2.2. Preparation of MSD. Herbal formula MSD is composed of eleven crude herbs which are prepared as seen in Table 1. The rule of compositions is based on traditional Chinese medicinal theory, and the compatibility of herbs is due to our clinical experience. All herbs were purchased from Tongji Hospital in Hubei Province (Wuhan, China) and identified by the Department of Pharmacognosy, Hubei University of Chinese Medicine (Wuhan, China). The rat doses of MSD were converted from human doses (Chinese Pharmacopeia, 2010) based on body surface areas. All herbs were soaked 30 minutes before boiled. The decoction was concentrated by Rotavapor.

2.3. Animals and Grouping. Seven-week-old weight 220~250 g male Wistar rats (n = 24), SPF grade were provided by the Center for Disease Control and Prevention of Hubei province (the animal certificate SCXK number 2008-0005) and fed in the barrier system according to The Guidelines for the Care and Use of Animals in Research enforced by Hubei Municipal Science and Technology Commission. All protocols were approved by the Institutional Animal Care and Ethics Committee of Tongji Medical College, Huazhong University of Science and Technology. Food and water were given ad libitum throughout the experiment. The rats were caged in a standard barrier system with a 12-h light/dark cycle. After 7 days of acclimation, the animals were randomly divided into two groups (n = 12): one control group and one MSD treatment group (33.6 g/(kg day)).

2.4. Administration of MSD. The treatment groups of rats (n = 12) were administered with MSD, intragastrically for total seven doses. Oral gavage was performed twice a day. Rats in normal control group were orally administered with the same volume of distilled water. The rats were fasted for 12 h but permitted water ad libitum before blood collection.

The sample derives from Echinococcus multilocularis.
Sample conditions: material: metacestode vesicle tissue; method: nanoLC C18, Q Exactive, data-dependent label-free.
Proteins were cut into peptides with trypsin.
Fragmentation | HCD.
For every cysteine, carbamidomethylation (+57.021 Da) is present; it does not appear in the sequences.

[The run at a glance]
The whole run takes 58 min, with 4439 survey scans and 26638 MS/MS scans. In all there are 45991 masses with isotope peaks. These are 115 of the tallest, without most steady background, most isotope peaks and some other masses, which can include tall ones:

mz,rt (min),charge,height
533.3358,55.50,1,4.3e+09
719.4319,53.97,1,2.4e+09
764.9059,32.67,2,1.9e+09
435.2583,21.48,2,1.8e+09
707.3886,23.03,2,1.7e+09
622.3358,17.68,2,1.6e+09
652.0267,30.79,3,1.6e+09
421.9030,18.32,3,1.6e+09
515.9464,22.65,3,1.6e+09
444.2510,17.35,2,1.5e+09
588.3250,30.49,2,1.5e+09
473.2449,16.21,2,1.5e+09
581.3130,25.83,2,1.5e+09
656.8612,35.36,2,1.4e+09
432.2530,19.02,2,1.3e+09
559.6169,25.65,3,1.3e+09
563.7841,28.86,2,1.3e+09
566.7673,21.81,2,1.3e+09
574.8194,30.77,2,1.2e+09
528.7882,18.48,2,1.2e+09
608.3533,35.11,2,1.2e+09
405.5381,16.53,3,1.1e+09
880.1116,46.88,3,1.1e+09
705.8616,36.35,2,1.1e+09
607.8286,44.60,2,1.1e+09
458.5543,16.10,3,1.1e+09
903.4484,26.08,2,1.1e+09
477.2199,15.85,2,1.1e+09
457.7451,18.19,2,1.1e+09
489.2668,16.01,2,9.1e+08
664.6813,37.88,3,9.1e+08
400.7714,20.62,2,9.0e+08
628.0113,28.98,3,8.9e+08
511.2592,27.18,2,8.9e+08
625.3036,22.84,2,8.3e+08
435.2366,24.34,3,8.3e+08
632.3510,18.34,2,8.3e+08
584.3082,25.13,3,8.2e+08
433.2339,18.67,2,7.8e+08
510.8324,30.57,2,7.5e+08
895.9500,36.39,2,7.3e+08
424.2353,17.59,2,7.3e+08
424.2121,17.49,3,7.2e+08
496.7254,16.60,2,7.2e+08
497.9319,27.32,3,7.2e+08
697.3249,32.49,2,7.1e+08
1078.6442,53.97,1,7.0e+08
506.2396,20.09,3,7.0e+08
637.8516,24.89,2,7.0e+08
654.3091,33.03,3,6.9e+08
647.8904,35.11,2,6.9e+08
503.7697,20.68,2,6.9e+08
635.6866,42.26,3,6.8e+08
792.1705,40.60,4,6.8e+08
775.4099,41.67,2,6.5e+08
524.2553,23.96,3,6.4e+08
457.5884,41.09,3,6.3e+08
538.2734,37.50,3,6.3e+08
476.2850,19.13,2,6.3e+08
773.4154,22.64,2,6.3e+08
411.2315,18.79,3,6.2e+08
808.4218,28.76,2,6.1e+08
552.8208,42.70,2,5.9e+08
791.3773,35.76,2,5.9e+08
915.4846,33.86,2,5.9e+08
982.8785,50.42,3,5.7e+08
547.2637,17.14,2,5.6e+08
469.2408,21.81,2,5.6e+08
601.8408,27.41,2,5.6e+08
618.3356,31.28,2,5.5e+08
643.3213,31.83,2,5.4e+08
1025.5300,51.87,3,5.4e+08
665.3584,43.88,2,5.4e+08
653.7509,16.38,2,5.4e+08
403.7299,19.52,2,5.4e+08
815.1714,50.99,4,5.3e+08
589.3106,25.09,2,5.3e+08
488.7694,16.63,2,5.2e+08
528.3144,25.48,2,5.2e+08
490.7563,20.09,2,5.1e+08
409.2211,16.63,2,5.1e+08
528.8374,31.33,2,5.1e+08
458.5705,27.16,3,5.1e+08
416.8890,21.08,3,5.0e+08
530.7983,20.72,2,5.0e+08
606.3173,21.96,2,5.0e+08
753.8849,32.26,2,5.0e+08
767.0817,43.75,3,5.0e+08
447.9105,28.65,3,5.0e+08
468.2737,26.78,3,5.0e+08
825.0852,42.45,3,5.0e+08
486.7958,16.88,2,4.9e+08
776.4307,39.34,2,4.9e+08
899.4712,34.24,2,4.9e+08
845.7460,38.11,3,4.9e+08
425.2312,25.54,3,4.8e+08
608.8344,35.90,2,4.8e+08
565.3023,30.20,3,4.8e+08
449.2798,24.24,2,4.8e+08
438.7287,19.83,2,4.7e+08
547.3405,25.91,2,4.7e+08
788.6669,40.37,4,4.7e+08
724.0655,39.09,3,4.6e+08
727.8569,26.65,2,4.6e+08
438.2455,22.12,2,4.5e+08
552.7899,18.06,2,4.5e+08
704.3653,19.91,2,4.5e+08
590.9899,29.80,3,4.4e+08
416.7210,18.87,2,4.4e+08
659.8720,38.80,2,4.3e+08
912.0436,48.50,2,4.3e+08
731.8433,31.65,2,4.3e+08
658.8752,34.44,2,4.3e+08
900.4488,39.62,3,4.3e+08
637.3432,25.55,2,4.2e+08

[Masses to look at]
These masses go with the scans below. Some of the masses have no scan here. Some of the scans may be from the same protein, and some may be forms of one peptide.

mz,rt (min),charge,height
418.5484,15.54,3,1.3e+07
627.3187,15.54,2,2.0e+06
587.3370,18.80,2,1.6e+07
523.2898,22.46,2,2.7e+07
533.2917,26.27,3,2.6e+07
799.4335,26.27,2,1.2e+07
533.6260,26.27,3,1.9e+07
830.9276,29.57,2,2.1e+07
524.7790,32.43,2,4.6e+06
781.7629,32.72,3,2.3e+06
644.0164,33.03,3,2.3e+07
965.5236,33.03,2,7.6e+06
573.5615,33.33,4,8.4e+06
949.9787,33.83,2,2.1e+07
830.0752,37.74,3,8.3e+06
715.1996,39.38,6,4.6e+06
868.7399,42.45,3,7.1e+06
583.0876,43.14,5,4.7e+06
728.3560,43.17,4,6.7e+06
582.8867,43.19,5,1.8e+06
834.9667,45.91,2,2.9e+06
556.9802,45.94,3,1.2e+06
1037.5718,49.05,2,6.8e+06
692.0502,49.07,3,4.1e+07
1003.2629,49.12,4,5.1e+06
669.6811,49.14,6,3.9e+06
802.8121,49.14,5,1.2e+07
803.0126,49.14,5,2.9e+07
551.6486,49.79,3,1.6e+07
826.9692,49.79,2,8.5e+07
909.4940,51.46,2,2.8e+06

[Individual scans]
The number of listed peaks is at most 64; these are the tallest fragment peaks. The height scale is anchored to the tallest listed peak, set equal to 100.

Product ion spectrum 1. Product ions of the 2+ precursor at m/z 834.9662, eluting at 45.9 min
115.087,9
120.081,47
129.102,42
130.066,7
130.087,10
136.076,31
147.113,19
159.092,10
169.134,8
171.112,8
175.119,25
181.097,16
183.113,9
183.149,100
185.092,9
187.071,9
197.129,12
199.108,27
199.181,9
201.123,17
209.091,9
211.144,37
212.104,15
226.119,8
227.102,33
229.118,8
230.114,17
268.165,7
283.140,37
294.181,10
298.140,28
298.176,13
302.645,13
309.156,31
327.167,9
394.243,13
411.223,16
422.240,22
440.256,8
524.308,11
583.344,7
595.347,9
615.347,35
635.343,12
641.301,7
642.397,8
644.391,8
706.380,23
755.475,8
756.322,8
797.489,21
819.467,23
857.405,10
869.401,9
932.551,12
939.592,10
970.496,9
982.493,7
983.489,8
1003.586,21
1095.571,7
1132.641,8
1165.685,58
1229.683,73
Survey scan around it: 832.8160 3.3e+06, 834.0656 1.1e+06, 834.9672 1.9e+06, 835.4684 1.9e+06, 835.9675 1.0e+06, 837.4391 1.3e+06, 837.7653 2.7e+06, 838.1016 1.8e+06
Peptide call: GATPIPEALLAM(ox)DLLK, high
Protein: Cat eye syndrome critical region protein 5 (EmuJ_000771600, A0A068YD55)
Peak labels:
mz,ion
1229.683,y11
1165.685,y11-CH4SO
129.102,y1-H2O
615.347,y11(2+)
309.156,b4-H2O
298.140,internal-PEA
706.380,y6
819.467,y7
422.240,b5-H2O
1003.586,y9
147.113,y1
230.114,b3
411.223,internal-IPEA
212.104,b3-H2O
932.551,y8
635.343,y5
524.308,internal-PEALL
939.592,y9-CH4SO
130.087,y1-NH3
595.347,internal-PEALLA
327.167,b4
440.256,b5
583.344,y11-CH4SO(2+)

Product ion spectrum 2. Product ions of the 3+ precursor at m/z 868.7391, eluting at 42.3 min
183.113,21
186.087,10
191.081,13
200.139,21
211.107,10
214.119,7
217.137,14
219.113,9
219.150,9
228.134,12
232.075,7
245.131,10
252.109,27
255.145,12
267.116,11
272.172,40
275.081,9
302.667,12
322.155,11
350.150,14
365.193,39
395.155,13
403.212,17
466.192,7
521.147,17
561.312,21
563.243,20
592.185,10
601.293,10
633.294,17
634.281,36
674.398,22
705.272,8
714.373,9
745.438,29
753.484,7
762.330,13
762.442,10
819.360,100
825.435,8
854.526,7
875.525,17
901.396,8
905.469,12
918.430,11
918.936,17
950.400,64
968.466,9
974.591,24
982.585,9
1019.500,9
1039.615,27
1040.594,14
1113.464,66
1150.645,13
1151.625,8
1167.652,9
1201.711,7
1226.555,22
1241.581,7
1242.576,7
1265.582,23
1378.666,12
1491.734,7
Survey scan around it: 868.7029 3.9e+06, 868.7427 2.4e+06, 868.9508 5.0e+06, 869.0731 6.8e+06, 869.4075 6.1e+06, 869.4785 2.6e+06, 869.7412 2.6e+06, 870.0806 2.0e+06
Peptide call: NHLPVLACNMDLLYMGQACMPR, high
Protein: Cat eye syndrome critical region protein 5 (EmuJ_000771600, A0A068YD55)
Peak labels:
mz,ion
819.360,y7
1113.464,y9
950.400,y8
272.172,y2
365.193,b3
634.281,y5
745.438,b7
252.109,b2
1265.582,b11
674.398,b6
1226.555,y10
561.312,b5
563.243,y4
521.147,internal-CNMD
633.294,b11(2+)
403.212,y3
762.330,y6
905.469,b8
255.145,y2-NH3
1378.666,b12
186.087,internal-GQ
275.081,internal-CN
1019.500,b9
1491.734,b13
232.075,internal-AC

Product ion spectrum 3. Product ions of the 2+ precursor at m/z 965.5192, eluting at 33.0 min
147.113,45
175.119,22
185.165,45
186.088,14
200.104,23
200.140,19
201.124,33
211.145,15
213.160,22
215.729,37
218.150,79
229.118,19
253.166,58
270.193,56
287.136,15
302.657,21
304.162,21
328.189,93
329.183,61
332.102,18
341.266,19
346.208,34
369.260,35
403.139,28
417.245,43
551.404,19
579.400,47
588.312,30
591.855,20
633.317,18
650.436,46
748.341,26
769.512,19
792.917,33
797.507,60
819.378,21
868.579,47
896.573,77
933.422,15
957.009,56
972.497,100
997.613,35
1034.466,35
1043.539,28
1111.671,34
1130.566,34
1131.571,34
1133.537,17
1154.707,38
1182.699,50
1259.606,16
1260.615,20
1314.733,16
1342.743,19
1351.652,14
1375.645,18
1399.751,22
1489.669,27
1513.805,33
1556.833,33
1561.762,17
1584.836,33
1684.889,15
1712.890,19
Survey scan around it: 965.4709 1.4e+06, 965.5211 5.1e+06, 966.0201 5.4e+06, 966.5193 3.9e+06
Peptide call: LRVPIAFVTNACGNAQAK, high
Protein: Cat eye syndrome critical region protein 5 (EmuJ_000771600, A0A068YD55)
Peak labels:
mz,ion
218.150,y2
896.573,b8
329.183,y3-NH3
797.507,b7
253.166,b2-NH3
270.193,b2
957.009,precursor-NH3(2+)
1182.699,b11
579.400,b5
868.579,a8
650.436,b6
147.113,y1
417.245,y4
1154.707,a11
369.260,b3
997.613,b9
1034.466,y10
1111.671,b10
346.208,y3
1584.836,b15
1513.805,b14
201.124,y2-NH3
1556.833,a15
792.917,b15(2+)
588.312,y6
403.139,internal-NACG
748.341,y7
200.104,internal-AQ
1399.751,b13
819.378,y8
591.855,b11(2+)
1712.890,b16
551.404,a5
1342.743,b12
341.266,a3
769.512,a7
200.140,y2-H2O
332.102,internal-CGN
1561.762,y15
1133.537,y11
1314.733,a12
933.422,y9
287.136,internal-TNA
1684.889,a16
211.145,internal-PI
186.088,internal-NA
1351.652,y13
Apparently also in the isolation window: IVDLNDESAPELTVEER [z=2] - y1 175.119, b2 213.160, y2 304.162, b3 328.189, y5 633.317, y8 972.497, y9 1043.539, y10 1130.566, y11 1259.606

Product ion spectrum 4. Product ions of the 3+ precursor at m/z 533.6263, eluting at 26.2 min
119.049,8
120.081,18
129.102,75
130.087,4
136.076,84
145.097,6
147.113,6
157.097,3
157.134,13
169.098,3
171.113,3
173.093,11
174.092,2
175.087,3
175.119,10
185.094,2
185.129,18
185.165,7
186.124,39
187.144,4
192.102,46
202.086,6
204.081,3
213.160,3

2.5. The MSD-Derived Serum Preparation. At sixty minutes after the last intragastric administration of MSD, the rats were narcotized with 10% chloral hydrate by intraperitoneal injection. Blood was extracted from aorta abdominalis. After being placed at room temperature for an hour, blood was centrifuged at 3000 xg for 20 min. Both MSD-containing serum and control serum were filtered by 0.22 [micro]m filter membrane, termed as MSD-S and CONT-S, respectively, and followed by storage at -80[degrees]C until application.

2.6. Cell Culture. Monocytic THP-1 cells, human monocyte line, obtained as a gift from the Department of Immunology (Tongji Medical College, Huazhong University of Science and Technology), were grown in RPMI-1640 medium supplemented with 10% heat-inactivated fetal bovine serum at 37[degrees]C and 5% C[O.sub.2]. THP-1 cells were plated at the density of 1.0-1.5 x [10.sup.6]/mL in 6 ls were stimulated for 3 h with 100 ng/mL PMA the day before stimulation. This treatment enhances the phagocytic properties of the cells and prompts a constitutive production of pro-IL-1[beta] [17]. THP-1 cells were stimulated with 100 [micro]g/mL MSU in the presence or absence of MSD-S. The prepared MSU solution should be kept at 4[degrees]C about one week before forming MSU crystals. THP-1 cells were randomized into normal group (N), model group (M), and treatment group.

2.7. ELISA for IL-1[beta] and TNF[alpha] Protein Expression in Supernatant. The production of IL-1[beta] and TNF[alpha] was detected by quantitative sandwich enzyme immunoassay technique according to the manufacturers' standard protocols. The sensitivity of the ELISA kits of IL-1[beta] and TNF[alpha] was 4 pg/mL and 8 pg/mL. None of the samples examined had a cytokine level > 1000 pg/mL. The interassay and intra-assay coefficients of variation of the ELISA kits for IL-1[beta] and TNF[alpha] were less than 10% and 9.5%.

2.8. Statistical Analysis. All data with a normal distribution were presented as mean [+ or -] standard deviation (SD) and analysed with aid of SPSS17.0 Statistical Software. Statistical significance was determined by one-way analysis of variance (ANOVA). For data with equal variances assumed, ANOVA followed by LSD test was applied. For data with equal variances not assumed, ANOVA followed by Dunnett's T3 test was used. A probability of less than 0.05 was considered to be statistically significant.